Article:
Thursday, January 29, 2009

More Ludlow Street Rephotography: Downtown Housing

The theme here is building subsitution and downtown housing.

First, the familiar Dayton Daily News building, looking like a bank because thats what owner/publisher Cox wanted it to look like. In front are the all the newsies posed for a group shot, label says "picinic", so maybe that's somewhere other than the intersection of 4th and Ludlow.

Note, though, the building just to the right, with the awnings. This was one of Dayton's downtown apartment houses. Beyond that the old Gibbons Hotel, now Doubletree.

Today, the DDN building expaned to the rear, then north on Ludlow via a new building in the 1950s, removing the apartment building. Next door is the Schwind Building, built as office, then converted into a hotel (popular with vaudeville and theatrical types) and later low income apartments.

A bit further south on the same block, looking to the east side of Ludlow between 4th and 5th (you can just see the Commercial Building anchoring the NE corner of 4th & Ludlow). This was what was before the Keith theatre. The back of the Methodist church (one cans see the two spires) and another downtown apartment building (this one 4 stories).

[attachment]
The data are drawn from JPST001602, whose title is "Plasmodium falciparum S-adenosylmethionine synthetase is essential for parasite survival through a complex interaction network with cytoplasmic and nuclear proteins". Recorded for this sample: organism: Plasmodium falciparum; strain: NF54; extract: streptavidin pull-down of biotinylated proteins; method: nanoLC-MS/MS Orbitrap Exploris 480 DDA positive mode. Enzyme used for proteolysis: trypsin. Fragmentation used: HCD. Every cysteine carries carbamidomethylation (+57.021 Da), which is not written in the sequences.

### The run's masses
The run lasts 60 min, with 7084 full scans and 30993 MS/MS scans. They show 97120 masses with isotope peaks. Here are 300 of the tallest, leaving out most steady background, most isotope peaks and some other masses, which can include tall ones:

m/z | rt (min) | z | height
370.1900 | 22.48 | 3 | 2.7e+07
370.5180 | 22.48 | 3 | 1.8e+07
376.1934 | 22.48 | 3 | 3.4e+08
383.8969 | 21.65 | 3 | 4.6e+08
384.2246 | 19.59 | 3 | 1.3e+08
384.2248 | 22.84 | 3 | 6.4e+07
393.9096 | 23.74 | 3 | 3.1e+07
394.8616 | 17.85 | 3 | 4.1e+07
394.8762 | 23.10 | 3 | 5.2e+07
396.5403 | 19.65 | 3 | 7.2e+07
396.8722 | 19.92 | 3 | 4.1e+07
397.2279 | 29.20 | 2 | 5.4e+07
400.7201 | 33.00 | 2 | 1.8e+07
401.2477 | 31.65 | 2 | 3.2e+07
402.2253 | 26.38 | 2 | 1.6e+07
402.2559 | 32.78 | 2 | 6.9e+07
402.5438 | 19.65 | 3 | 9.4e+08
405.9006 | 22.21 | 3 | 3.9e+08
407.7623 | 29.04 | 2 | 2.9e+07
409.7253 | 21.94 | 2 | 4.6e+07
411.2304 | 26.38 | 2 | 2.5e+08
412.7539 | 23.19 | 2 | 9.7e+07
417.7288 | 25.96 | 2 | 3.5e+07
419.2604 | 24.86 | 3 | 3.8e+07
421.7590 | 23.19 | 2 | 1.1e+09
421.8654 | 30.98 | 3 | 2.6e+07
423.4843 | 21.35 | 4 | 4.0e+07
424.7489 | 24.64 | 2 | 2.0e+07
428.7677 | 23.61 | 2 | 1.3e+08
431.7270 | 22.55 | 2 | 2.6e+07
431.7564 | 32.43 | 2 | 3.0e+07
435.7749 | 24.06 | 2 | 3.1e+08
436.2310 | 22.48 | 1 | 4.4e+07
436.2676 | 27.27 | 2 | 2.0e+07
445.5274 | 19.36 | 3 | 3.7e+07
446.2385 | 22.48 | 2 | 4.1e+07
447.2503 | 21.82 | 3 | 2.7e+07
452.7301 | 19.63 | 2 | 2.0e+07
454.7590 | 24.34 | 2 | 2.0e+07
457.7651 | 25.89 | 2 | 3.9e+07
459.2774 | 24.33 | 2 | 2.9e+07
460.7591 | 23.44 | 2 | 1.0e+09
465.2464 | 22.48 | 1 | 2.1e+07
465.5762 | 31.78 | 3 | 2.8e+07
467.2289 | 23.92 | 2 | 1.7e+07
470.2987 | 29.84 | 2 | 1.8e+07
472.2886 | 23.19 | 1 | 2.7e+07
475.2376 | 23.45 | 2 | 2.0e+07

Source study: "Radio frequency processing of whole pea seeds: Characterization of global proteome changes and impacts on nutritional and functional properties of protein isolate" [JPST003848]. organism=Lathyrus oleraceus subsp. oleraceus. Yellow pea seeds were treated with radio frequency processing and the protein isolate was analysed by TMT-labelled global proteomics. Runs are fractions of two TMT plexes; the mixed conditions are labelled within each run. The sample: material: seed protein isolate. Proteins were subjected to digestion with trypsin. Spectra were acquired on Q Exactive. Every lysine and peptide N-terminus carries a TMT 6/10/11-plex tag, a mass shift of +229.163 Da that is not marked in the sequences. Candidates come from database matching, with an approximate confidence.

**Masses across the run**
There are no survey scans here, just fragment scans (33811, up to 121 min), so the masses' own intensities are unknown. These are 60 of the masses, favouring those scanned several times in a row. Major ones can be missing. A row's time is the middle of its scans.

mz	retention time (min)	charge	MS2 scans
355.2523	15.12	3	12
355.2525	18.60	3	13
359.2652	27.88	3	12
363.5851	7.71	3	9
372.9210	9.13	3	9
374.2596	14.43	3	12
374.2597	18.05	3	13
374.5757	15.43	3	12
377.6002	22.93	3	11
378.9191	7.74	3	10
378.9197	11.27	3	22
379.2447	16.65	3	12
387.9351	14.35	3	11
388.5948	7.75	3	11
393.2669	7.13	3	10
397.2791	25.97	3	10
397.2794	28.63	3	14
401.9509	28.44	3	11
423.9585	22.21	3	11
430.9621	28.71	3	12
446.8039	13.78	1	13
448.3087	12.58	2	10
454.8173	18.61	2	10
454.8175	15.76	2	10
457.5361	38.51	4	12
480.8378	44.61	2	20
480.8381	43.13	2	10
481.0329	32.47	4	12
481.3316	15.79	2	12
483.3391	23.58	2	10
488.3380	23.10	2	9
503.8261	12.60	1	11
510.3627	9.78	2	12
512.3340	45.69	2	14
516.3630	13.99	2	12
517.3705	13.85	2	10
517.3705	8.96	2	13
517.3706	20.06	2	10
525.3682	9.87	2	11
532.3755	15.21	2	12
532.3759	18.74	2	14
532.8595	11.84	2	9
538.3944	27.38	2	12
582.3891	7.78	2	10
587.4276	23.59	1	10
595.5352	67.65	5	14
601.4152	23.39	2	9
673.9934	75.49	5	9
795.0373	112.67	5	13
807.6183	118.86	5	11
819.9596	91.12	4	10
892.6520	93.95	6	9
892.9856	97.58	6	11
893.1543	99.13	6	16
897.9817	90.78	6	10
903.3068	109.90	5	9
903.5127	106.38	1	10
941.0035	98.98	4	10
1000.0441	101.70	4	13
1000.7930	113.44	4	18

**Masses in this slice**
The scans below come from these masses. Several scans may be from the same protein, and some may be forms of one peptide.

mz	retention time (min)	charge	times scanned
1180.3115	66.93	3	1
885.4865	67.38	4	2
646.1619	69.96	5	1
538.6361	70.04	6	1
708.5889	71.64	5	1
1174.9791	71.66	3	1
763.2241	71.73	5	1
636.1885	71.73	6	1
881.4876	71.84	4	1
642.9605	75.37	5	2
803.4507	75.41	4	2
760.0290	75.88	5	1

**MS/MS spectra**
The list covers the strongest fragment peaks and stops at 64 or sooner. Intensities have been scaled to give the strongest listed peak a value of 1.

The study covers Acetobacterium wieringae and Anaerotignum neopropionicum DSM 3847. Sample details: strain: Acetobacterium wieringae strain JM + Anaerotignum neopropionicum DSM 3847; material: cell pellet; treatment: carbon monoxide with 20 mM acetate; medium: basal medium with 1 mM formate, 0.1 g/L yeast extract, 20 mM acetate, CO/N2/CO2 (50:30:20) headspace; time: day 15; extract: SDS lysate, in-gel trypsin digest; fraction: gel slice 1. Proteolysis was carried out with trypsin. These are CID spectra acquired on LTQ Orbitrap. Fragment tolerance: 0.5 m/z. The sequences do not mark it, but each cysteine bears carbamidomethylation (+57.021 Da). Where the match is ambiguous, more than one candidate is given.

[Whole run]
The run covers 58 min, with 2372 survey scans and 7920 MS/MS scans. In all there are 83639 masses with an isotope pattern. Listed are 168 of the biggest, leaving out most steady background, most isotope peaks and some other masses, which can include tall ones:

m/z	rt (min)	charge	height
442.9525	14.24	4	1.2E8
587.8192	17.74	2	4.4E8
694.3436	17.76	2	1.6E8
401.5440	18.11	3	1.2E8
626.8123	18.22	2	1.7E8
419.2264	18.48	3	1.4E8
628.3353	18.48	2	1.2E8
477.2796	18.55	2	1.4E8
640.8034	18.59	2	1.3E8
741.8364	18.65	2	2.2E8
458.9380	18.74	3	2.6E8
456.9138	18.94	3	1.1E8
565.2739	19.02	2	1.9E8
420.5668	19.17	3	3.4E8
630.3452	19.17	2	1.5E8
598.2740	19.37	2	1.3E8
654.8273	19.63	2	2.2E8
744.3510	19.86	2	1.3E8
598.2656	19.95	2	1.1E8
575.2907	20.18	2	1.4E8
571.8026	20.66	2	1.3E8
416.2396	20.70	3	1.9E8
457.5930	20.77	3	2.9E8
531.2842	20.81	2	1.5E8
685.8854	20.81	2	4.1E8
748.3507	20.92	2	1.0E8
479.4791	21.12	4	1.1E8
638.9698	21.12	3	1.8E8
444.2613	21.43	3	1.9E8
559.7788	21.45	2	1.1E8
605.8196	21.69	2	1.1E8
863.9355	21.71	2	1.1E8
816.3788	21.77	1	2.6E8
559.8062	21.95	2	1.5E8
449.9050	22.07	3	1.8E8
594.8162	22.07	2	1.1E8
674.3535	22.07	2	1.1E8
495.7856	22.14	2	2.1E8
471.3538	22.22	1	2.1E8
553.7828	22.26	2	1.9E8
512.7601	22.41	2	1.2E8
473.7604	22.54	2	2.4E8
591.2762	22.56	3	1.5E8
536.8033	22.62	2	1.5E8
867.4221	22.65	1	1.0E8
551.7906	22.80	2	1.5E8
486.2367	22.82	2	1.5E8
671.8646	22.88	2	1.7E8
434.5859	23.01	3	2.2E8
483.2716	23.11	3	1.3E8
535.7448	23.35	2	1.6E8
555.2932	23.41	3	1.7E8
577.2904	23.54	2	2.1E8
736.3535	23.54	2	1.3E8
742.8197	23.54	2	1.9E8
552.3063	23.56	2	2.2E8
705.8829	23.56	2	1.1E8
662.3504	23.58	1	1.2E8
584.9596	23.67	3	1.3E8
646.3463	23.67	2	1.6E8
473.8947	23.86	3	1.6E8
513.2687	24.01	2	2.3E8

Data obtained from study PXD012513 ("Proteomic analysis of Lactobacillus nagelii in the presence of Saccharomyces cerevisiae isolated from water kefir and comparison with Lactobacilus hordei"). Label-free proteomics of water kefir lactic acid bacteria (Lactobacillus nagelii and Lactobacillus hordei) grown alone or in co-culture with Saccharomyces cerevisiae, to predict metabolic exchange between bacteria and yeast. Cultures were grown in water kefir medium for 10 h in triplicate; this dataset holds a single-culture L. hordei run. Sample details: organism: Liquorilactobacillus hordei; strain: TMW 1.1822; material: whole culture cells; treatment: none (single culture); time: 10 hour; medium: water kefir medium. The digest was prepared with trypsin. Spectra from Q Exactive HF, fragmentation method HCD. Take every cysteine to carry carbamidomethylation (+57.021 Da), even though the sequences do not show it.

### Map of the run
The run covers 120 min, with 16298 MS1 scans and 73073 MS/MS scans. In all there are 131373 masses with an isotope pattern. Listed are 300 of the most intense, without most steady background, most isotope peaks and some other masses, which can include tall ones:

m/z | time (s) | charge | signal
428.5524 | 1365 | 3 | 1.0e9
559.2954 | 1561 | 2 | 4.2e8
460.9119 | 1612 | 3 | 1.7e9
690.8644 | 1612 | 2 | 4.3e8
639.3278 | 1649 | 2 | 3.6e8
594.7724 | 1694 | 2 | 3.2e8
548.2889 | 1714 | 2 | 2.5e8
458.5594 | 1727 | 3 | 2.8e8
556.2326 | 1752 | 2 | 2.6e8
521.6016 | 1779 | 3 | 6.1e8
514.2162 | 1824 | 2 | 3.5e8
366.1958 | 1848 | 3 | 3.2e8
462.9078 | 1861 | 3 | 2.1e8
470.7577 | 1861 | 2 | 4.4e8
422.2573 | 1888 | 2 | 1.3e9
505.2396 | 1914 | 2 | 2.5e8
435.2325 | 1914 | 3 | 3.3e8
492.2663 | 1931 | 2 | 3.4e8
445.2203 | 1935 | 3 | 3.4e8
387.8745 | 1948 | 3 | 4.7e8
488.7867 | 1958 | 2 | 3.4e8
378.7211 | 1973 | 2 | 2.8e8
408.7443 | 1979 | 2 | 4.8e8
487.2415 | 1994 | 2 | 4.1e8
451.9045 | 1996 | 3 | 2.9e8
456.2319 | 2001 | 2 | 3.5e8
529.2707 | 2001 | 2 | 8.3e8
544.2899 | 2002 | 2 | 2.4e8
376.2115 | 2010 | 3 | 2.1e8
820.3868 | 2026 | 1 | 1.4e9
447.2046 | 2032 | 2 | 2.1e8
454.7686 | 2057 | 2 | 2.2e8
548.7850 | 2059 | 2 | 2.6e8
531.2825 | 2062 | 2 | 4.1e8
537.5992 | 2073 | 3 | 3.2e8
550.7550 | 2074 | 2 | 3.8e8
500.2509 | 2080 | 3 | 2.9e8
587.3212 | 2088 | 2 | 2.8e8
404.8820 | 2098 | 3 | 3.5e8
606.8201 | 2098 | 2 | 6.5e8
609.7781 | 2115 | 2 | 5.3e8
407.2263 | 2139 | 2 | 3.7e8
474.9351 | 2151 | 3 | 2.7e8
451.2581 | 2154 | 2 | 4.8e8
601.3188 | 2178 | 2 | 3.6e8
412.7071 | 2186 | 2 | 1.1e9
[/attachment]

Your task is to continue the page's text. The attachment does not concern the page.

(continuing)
In the foreground are two very interesting houses. One can speculate by the scale and style that these were before the Civil War, probably the second structures built on their lots after the "log cabin era". Looks like a double next to the church, too.

The things closer to 4th were replaced by the Keith theatre, which itself was replaced by the 4o W 4th skyscraper. The rest of this part of the block was replaced by the Wurlizter and Ludlow buildings. So a good illustration on how downtown expanded into a residential area.
Another illustration around the corner on 4th Street. This house was on the south side of 4th between Ludlow and Main. The house survived into the 1950s as a womens club. I think it was replaced by a parking lot.

By the time of this pix the backyard was taken up by a five story loft building that opened up onto an alley "Temple Lane", which brings to mind the Callahan Power Block or the Ohmer factory. Dayton blocks were so deep that alleys, or lanes, worked as secondary streets with a second layer of construction behind the street -ront buildings.

In the background on the upper left one can see the upper floors of the Riebold Building.

The scene today. The vacant lot next door to the right (also a house) became the Keith Theatre and now the 40 W 4th Building. Reibold building is stil visible. The parking lot that replaced the house is now Pretzinger Lane...

...which reintroduces the secondary street or "lane" concept back to this block as Temple Lane has disappeared, being blocked by the new parking garage and what's left acting as a private drive to parking behind 4o W 4th.

Pretzinger Lane...the side closer to 5th...presents an opportunity for some infill housing, which we will look at next.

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